The demise of smaller papers in the region has left the Los Angeles Times pretty much on its own to cover 88 municipalities and 10 million citizens. Metro editor David Lauter laments that his staff is “spread thinner and there are fewer people on any given area…. We’re not there every day, or even every week or every month. Unfortunately, nobody else is either.”

While the Times has a policy against disclosing specifics, Lauter wrote in an email that “the metro staff is just slightly less than half the size it was in September 2000 and about 30 percent smaller than in January 2008…. largely as a result of eliminating separate staffs in our far-flung suburban regions.” Times reporters Jeff Gottlieb, Ruben Vives, and Catherine Salliant learned about the unusually high salaries of Bell officials while investigating possible wrongdoing in the nearby community of Maywood. Gottlieb says Bell residents have been effusive in their thanks.

“They come to newspapers to have their wrongs overturned.”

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“Los Angeles, CA… A 30-minute TV news broadcast spent just 1 minute covering local education, health care AND government.”

“Information Needs of Communities,” page 13:

Topics like local education, health care, and government get minimal coverage. In a 2010 study of Los Angeles TV news by the Annenberg School of Communications, such topics took up just a little over one minute of the 30 minute broadcast. Only one out of 100 lead stories was about the ongoing budget crisis. In another study—of local broadcasters in 175 cities—coverage of city government was found to be about one-third as common as crime stories. Other studies have discovered the same pattern.

More stations are increasingly relying on “one-man bands”—reporters who interview, shoot, and edit. In some cases, this is a powerful and sensible efficiency that stations could use to increase the number of reporters in the field. But in many communities, that is not what has happened. “Let’s face it—it is what it is, and it is economic,” says Con Psarras, former news director at KSL in Salt Lake City. “It is an ability to cut heads and it is a full-time equivalent- reduction campaign. It does not make the pictures better, it does not make the stories better—it does not make the coverage on the web better. That’s a mythology—it just saves money.”48 One typical TV reporter said that while he was one-man banding, he was so busy tweeting, shooting, and editing, he had less time for interviews. “It’s the research. When I was one-man-banding, if I had interviewed one or two people, I’d say, hey, that’s enough to get on the air.”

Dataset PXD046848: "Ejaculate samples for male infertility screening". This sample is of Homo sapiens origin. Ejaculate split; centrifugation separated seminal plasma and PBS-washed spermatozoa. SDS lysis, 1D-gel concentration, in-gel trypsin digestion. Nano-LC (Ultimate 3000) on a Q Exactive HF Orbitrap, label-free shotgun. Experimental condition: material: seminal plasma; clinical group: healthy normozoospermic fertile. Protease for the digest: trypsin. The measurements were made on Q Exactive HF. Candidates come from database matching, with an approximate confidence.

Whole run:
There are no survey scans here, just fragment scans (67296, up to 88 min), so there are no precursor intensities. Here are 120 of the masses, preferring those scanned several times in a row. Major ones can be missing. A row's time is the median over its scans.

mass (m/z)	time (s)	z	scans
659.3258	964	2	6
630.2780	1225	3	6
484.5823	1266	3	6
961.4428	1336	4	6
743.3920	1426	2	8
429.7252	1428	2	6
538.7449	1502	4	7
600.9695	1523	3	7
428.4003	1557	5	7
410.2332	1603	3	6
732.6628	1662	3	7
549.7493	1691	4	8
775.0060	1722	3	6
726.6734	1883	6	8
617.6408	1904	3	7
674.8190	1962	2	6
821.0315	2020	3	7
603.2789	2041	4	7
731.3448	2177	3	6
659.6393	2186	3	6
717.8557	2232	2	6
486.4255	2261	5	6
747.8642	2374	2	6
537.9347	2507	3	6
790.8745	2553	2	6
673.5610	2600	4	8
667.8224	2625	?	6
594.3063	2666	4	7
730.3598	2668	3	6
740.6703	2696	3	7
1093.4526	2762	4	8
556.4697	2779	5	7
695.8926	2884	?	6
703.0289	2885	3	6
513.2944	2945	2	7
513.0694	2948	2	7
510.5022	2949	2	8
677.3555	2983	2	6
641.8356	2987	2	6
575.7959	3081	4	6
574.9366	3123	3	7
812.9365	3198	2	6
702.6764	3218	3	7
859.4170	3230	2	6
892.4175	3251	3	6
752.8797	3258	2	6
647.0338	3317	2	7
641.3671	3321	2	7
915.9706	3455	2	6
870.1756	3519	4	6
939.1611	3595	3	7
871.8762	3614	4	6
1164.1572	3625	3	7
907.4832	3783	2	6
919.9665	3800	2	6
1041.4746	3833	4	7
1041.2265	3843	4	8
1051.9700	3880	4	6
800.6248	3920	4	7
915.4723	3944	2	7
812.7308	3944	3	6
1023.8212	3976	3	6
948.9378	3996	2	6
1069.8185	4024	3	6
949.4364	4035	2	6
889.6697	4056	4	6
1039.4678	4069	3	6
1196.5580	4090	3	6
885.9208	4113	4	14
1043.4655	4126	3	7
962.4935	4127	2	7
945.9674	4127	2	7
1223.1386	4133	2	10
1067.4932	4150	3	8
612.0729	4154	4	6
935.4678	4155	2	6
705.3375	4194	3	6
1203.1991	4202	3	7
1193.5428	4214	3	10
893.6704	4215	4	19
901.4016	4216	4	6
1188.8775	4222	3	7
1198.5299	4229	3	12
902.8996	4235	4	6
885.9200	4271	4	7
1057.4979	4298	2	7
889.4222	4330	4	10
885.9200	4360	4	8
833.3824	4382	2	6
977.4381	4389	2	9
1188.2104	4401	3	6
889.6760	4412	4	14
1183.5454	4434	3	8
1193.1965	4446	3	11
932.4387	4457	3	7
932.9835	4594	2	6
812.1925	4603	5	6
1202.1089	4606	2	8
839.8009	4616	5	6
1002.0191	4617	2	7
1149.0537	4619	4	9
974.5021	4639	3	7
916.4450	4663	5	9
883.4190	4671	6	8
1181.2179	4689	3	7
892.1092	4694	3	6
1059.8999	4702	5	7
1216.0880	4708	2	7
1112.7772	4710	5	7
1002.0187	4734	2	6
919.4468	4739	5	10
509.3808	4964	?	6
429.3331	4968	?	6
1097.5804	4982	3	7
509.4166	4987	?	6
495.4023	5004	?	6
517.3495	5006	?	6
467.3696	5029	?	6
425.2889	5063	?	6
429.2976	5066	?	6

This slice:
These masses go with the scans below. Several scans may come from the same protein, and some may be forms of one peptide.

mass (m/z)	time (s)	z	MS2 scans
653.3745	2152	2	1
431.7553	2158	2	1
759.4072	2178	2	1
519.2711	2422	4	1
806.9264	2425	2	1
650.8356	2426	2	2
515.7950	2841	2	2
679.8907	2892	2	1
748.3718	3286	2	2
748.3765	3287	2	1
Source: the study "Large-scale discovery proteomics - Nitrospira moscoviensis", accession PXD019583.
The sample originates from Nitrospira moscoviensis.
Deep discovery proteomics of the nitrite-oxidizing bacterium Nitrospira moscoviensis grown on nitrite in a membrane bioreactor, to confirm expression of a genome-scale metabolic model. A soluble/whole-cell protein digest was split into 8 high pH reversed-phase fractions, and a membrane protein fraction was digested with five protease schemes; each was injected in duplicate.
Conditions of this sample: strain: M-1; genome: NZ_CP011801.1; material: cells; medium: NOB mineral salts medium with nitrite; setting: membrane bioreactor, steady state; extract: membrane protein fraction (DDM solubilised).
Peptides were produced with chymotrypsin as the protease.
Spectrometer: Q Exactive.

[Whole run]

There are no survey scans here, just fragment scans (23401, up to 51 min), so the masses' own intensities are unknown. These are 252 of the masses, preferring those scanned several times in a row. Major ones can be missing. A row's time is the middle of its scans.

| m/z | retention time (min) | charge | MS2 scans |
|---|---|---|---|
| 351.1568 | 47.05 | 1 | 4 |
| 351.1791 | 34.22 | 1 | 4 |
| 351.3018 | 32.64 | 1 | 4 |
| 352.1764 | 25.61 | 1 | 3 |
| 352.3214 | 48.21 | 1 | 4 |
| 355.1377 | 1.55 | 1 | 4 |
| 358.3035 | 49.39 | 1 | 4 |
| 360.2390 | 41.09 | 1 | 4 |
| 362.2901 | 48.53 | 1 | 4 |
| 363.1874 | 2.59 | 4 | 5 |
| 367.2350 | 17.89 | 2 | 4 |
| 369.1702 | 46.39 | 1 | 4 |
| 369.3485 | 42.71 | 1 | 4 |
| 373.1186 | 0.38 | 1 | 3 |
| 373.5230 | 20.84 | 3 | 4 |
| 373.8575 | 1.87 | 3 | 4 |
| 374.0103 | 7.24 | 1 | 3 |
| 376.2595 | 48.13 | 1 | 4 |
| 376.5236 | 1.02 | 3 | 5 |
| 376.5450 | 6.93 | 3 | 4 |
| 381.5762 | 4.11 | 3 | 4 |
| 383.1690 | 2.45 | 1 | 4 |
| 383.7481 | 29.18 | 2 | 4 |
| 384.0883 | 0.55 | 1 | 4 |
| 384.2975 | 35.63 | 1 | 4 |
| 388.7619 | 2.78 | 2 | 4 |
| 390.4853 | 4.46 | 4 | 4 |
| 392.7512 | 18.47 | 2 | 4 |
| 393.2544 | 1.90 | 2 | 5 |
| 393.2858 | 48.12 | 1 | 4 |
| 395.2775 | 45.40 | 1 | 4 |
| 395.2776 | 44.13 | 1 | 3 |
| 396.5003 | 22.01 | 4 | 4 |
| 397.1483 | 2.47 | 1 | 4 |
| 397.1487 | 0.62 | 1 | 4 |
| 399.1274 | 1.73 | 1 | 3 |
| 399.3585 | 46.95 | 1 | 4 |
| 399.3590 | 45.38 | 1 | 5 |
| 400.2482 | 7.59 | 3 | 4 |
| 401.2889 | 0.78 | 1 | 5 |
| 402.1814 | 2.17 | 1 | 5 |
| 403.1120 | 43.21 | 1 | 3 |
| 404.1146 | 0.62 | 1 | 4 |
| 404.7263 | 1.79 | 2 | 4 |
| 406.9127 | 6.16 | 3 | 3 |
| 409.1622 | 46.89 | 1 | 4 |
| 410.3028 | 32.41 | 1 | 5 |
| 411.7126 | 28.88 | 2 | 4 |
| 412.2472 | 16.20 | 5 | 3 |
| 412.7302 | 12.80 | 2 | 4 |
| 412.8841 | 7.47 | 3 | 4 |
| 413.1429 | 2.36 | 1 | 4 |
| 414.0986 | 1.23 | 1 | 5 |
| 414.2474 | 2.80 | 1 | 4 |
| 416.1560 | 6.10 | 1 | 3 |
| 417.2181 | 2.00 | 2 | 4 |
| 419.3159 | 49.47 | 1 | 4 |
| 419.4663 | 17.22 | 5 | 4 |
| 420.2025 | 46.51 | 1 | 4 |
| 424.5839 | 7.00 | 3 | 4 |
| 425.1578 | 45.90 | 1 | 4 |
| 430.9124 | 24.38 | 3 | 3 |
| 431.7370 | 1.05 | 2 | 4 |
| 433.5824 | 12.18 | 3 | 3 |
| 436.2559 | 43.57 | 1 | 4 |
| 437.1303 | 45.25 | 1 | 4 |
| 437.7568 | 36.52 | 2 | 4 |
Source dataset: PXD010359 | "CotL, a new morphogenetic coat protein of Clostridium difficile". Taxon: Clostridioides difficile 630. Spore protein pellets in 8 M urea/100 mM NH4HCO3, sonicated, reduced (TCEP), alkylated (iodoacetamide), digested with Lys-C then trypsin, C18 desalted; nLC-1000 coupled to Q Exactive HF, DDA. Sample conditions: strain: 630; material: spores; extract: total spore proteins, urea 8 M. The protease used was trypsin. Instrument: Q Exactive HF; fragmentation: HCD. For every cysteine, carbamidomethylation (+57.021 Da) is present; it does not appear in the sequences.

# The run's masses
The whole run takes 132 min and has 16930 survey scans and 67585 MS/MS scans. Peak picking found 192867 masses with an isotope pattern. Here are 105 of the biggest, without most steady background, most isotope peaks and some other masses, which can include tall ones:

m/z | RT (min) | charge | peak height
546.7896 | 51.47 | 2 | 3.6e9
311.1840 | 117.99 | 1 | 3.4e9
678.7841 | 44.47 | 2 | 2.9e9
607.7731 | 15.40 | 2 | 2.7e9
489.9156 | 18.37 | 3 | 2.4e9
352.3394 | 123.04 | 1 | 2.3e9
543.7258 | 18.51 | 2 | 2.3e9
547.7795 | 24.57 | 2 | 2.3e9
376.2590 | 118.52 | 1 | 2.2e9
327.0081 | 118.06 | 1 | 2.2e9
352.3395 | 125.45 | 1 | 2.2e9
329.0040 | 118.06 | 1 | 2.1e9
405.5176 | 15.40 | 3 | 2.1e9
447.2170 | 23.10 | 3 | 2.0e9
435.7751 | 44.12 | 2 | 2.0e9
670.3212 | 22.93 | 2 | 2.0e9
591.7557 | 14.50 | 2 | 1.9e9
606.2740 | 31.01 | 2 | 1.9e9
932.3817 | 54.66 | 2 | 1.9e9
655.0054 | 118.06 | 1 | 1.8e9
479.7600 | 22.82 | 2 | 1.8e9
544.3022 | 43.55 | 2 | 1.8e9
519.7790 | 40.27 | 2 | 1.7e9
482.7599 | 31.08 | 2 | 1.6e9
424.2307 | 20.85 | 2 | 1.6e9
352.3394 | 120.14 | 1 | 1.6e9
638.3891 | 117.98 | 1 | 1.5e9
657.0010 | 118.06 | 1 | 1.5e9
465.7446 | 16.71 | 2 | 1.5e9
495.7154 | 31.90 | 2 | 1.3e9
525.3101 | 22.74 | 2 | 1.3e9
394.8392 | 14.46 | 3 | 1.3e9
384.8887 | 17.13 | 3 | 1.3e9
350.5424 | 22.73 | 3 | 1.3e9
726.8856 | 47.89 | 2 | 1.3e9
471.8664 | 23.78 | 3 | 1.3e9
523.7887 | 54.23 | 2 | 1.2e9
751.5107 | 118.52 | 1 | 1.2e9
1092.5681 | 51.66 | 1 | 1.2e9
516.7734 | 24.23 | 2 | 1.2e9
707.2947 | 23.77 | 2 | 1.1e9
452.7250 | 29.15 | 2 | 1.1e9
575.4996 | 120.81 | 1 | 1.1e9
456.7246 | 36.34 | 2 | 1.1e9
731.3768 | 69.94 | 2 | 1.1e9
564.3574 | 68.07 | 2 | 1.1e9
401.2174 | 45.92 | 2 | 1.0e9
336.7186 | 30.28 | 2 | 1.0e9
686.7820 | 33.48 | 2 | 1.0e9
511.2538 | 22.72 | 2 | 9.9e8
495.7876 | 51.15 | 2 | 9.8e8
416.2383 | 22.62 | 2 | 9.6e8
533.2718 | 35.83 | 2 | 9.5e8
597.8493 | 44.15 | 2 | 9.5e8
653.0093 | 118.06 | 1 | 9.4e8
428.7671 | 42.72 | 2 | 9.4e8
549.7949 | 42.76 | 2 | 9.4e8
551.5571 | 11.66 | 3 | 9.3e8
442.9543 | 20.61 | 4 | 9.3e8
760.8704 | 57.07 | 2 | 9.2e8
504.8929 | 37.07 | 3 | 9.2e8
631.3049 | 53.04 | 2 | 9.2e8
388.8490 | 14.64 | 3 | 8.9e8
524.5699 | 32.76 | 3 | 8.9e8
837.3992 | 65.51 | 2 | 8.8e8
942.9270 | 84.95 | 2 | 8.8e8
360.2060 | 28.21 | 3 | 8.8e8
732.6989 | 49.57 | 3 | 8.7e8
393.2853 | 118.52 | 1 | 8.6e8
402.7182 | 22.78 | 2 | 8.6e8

Perhaps most disturbing is the persistence of cases in which local TV news programs have allowed advertisers to determine on-air content. In Wisconsin, a news director resigned over the station’s “pay-for-play” arrangement with a local hospital that had agreed to advertise in exchange for a commitment from the station to air health stories twice a week—from a list of ideas provided by the hospital. A hospital in Ohio paid local TV stations $100,000 or more to air “medical breakthrough” segments that benefited the hospital. A Florida morning show was soliciting $2,500 fees in exchange for guest slots. In other cases, stations are airing video press releases as if they were news stories created by news staff. Though we have no way of knowing how many stations have adopted these egregious practices, the trend-line is worrisome: “The evidence we’ve seen suggests that this is much more widespread than a few years ago,” says Tom Rosenstiel, the director of the Pew Project on Excellence in Journalism.

This is not meant to be a blanket indictment of local TV news. Some stations have done more than maintain their reporting capacity; they have improved it. But the evidence indicates that in many communities if local TV news continues on its current path, it will not fill the gaps in accountability reporting left by newspapers. In fact, 64 percent of broadcast news executives believe that their profession is headed in the wrong direction; they are even more pessimistic than newspaper editors. We emphasize the word “current” because local TV news has the capacity to play a different—more journalistically significant—role in the new ecosystem. The question is whether the industry will seize that opportunity.” (Also, see the Pew report’s chapter on TV news, starting on page 72.)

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“Journalism protects consumers. Journalism checks powerful institutions.”

“Information Needs of Communities,” page 52:

Steven Waldman was senior advisor to the Chairman of the FCC and principal author of its report on the changing media landscape. He was chair of the Council on Foundations Working Group on Nonprofit Media and is a consultant to the Pew Research Center. Before that, he was the founder of and a national correspondent for Newsweek.